A decade after the Free State of Bavaria abolished general tuition fees, the Technical University of Munich (TUM) is set to reintroduce them, but this time for students from outside the European Union (EU). University President Thomas Hofmann confirmed this development in a conversation with the Süddeutsche Zeitung on Friday. Starting from the winter semester of 2024/2025, non-EU students will be required to pay for their education, with fees ranging from 2,000 to 3,000 euros per semester for bachelor's programs and 4,000 to 6,000 euros per semester for master's programs. This means that tuition costs will range from 4,000 to 12,000 euros per year.
The authority to levy fees on non-EU students was granted to Bavarian universities with the enactment of the "Higher Education Innovation Act" at the beginning of 2023. As per information from the Ministry of Science, TUM is the sole university so far to take this step, with only the Technical University of Deggendorf having similar plans.
TUM President Hofmann justifies this move by stating, "We are in a rapidly evolving international competition to attract the best students. Therefore, we are compelled to continually enhance our teaching quality. This requires further investments in education that cannot be solely funded by state resources." He anticipates annual revenues in the double-digit million range, emphasizing that these funds will be exclusively allocated to improving teaching quality, benefiting all students. Currently, approximately 50,000 individuals are enrolled in programs at TUM, with around 30 percent potentially subject to tuition fees.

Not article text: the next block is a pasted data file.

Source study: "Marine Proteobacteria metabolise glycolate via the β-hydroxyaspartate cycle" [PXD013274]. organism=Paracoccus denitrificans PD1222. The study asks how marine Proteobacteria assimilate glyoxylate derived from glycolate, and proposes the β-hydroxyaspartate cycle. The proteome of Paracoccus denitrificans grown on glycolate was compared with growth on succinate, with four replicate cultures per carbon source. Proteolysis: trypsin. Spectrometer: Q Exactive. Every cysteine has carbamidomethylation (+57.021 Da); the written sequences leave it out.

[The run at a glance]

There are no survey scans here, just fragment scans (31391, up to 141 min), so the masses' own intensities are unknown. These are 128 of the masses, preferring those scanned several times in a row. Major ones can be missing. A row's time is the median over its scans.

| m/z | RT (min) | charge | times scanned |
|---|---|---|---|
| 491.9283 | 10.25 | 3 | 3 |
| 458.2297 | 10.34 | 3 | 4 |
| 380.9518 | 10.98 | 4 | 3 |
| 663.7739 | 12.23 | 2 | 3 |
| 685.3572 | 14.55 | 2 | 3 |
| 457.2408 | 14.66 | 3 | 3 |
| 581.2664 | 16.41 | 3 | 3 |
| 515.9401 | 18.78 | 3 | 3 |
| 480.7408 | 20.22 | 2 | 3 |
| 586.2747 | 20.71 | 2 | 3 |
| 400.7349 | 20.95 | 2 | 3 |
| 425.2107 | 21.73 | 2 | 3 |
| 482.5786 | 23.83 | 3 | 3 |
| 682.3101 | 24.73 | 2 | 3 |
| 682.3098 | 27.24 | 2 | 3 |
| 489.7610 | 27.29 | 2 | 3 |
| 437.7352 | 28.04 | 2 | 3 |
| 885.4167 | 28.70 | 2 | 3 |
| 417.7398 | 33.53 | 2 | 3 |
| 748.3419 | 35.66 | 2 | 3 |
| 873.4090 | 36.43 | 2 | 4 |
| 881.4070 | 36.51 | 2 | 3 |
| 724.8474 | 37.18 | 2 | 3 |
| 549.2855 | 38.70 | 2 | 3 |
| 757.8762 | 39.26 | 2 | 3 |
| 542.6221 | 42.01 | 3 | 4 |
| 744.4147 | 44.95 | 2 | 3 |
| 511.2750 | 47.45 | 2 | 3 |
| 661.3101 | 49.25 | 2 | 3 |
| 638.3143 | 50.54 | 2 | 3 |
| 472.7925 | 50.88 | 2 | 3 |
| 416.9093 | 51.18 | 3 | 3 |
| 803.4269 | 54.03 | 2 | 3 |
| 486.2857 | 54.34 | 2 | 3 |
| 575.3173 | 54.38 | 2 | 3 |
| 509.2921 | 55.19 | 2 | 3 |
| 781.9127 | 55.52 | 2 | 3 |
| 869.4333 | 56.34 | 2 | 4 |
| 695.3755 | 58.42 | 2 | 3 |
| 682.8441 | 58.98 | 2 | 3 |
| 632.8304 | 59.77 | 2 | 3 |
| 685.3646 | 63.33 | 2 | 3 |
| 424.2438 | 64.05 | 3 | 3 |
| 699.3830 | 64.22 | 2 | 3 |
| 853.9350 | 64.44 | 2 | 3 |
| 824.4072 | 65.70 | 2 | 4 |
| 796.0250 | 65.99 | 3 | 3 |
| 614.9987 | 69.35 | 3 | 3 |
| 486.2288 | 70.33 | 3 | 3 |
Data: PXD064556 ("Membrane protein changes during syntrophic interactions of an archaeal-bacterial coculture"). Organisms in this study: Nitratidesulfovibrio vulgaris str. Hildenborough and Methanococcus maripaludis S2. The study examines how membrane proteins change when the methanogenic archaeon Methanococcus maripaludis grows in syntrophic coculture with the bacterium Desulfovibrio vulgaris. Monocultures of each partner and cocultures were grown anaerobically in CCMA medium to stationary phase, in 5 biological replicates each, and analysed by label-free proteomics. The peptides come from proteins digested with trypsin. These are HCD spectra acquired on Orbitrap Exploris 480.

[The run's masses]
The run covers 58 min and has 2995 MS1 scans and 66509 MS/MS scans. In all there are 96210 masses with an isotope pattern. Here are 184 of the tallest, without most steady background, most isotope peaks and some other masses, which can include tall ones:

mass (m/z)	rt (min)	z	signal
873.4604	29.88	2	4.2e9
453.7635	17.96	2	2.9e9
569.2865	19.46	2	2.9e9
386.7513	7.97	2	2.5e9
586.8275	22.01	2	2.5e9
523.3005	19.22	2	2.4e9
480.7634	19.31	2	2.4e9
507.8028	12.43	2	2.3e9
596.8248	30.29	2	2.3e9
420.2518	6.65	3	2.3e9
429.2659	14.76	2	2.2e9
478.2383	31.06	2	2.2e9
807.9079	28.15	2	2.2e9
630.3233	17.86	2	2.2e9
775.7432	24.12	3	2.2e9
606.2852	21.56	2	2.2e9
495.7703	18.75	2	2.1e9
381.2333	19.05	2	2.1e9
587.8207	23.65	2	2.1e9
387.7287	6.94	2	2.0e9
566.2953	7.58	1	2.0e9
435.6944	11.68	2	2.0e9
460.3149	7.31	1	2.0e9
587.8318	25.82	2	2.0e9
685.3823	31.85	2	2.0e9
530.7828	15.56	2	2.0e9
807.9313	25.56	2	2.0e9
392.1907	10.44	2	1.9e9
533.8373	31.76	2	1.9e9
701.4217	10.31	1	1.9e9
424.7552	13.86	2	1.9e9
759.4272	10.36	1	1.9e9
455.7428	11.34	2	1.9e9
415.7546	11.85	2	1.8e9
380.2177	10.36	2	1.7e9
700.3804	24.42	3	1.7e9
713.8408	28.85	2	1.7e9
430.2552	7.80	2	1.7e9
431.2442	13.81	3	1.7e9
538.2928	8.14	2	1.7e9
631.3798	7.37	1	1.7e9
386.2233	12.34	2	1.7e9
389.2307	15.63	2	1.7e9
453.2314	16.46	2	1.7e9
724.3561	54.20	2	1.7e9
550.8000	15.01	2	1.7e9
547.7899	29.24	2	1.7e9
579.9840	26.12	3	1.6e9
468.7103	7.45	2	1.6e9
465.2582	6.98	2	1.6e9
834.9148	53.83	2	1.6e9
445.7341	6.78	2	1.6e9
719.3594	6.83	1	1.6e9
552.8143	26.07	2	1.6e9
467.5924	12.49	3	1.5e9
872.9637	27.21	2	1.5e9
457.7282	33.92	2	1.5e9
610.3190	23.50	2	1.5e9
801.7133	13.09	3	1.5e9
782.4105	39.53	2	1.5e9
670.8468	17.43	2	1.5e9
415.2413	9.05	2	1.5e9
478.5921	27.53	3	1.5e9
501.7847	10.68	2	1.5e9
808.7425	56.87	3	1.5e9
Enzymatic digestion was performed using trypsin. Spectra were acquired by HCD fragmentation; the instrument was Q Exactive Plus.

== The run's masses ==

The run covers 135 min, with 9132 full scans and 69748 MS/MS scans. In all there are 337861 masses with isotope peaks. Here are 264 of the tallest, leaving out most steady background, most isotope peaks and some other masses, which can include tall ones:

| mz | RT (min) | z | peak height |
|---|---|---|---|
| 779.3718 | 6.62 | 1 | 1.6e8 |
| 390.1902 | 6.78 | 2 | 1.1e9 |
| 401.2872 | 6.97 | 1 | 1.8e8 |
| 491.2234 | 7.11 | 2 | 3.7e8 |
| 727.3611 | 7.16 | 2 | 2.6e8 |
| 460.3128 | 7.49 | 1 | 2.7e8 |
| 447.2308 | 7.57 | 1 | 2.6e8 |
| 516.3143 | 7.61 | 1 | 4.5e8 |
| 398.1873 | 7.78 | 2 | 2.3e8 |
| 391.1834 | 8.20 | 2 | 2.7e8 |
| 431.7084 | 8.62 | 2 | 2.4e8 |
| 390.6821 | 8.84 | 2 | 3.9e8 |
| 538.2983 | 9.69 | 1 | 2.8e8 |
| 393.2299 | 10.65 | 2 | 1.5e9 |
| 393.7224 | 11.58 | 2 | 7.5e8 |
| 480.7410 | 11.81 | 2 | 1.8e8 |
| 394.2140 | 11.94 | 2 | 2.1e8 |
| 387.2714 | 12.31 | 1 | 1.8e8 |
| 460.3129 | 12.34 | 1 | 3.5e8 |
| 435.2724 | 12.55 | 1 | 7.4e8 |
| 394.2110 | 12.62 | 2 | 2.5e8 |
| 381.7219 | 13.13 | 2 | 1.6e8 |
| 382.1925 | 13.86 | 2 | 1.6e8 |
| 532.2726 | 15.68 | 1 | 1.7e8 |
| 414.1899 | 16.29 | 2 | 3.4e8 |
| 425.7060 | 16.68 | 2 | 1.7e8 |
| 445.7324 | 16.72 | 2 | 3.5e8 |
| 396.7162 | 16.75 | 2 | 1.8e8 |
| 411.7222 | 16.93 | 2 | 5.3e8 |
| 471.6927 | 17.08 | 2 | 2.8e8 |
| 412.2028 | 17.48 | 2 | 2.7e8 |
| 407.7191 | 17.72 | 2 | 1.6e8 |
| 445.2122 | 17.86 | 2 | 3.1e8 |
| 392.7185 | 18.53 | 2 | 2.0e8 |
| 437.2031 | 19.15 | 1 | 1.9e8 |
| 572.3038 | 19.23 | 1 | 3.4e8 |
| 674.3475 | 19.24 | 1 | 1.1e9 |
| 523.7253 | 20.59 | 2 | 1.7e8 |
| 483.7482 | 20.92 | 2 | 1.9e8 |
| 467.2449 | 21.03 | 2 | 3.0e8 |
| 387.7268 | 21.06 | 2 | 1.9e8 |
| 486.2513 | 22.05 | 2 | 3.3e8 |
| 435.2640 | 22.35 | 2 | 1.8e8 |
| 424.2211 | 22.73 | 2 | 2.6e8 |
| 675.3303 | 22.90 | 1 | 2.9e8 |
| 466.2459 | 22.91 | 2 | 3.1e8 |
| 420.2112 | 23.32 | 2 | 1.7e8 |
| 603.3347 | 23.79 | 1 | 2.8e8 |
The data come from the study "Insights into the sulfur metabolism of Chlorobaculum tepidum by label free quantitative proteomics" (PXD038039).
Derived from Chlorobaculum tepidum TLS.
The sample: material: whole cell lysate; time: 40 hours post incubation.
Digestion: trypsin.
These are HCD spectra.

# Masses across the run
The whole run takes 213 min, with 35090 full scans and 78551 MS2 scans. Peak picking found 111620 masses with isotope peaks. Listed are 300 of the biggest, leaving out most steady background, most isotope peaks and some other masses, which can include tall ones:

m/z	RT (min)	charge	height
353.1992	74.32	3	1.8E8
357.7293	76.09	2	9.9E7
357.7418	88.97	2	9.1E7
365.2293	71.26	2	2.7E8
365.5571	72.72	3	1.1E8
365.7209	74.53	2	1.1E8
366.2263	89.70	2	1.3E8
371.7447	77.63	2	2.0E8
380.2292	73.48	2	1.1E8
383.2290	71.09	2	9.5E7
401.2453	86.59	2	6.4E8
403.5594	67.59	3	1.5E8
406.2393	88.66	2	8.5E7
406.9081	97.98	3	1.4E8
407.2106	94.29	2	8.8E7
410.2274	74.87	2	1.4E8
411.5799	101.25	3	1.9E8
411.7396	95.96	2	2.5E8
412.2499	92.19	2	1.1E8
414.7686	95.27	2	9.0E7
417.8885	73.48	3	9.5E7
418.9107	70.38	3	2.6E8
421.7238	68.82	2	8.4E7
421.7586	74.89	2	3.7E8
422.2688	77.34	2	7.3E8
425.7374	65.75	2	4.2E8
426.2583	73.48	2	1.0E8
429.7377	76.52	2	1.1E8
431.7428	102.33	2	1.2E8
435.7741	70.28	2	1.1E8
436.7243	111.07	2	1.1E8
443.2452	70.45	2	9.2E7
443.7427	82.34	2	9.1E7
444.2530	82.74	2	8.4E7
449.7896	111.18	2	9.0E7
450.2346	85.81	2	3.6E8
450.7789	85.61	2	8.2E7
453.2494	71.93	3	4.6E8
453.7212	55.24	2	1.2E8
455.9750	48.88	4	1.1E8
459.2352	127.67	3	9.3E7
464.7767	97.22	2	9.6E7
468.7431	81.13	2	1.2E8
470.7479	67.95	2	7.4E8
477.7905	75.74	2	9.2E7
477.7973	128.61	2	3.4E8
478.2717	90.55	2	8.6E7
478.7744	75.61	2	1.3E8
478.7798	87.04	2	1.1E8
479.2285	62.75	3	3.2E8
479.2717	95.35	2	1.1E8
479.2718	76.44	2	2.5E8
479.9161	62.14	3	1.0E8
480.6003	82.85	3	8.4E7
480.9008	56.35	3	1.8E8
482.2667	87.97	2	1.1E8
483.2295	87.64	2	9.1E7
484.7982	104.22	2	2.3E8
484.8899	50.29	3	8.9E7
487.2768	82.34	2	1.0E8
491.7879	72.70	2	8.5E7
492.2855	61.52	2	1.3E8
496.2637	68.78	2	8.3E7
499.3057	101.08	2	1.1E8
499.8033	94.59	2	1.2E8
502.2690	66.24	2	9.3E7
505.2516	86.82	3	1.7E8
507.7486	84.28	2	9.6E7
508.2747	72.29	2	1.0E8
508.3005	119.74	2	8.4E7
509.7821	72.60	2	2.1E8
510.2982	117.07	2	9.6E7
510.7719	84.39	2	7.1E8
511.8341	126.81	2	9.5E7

In international comparison, Hofmann notes that TUM's fees are significantly lower. "In terms of the amount, we have benchmarked ourselves against the fee levels of state universities in Europe, which are considerably lower than those of American or British universities." He also highlights that "waiver scholarships for up to 20 percent of students" will be available. These scholarships will be targeted at individuals for whom the fees would pose "special hardship due to social or family reasons," providing them with the opportunity for exemption. Additionally, strong academic performance may play a role in scholarship awards.
However, despite these justifications, the Student Representation opposes the reintroduction of fees. David Vadasz, who represents students in the highest decision-making bodies, the Senate and the University Council, states, "TUM should continue to be a university that prioritizes the support of talented students. Students should not be dependent on their parents' income or job availability to financially secure their education, regardless of their origin." There is also concern about the "gradual reintroduction" of fees for all students in Bavaria.
As the new regulation could not be prevented, efforts are being made to ensure "meaningful student participation," says Vadasz. Students will oversee that the funds are used exclusively to enhance teaching and will make suggestions in this regard. The inadequate state financing of the "Excellence University" TUM is already evident in issues such as "falling blackboards, overcrowded tutorials, dilapidated lecture halls, inadequate study spaces, and constantly malfunctioning technology," explains Vadasz.
The other two major Munich universities are currently letting TUM lead the way. The Ludwig Maximilian University (52,400 students, with approximately eight percent from non-EU countries) "currently has no plans to introduce these fees," according to a spokesperson. Bavarian universities, however, are "in discussion" on the matter. Similarly, the University of Applied Sciences Munich (18,500 students, with 10.5 percent from non-EU countries) has no immediate plans to impose non-EU fees and will only consider making education fee-based "at a later date" if the need arises, such as for language courses.
President Hofmann acknowledges the concerns about TUM being the sole Bavarian university to implement tuition fees initially. However, he adds that discussions with various top-tier universities have provided a "clear picture" that improved teaching quality enhances the university's attractiveness.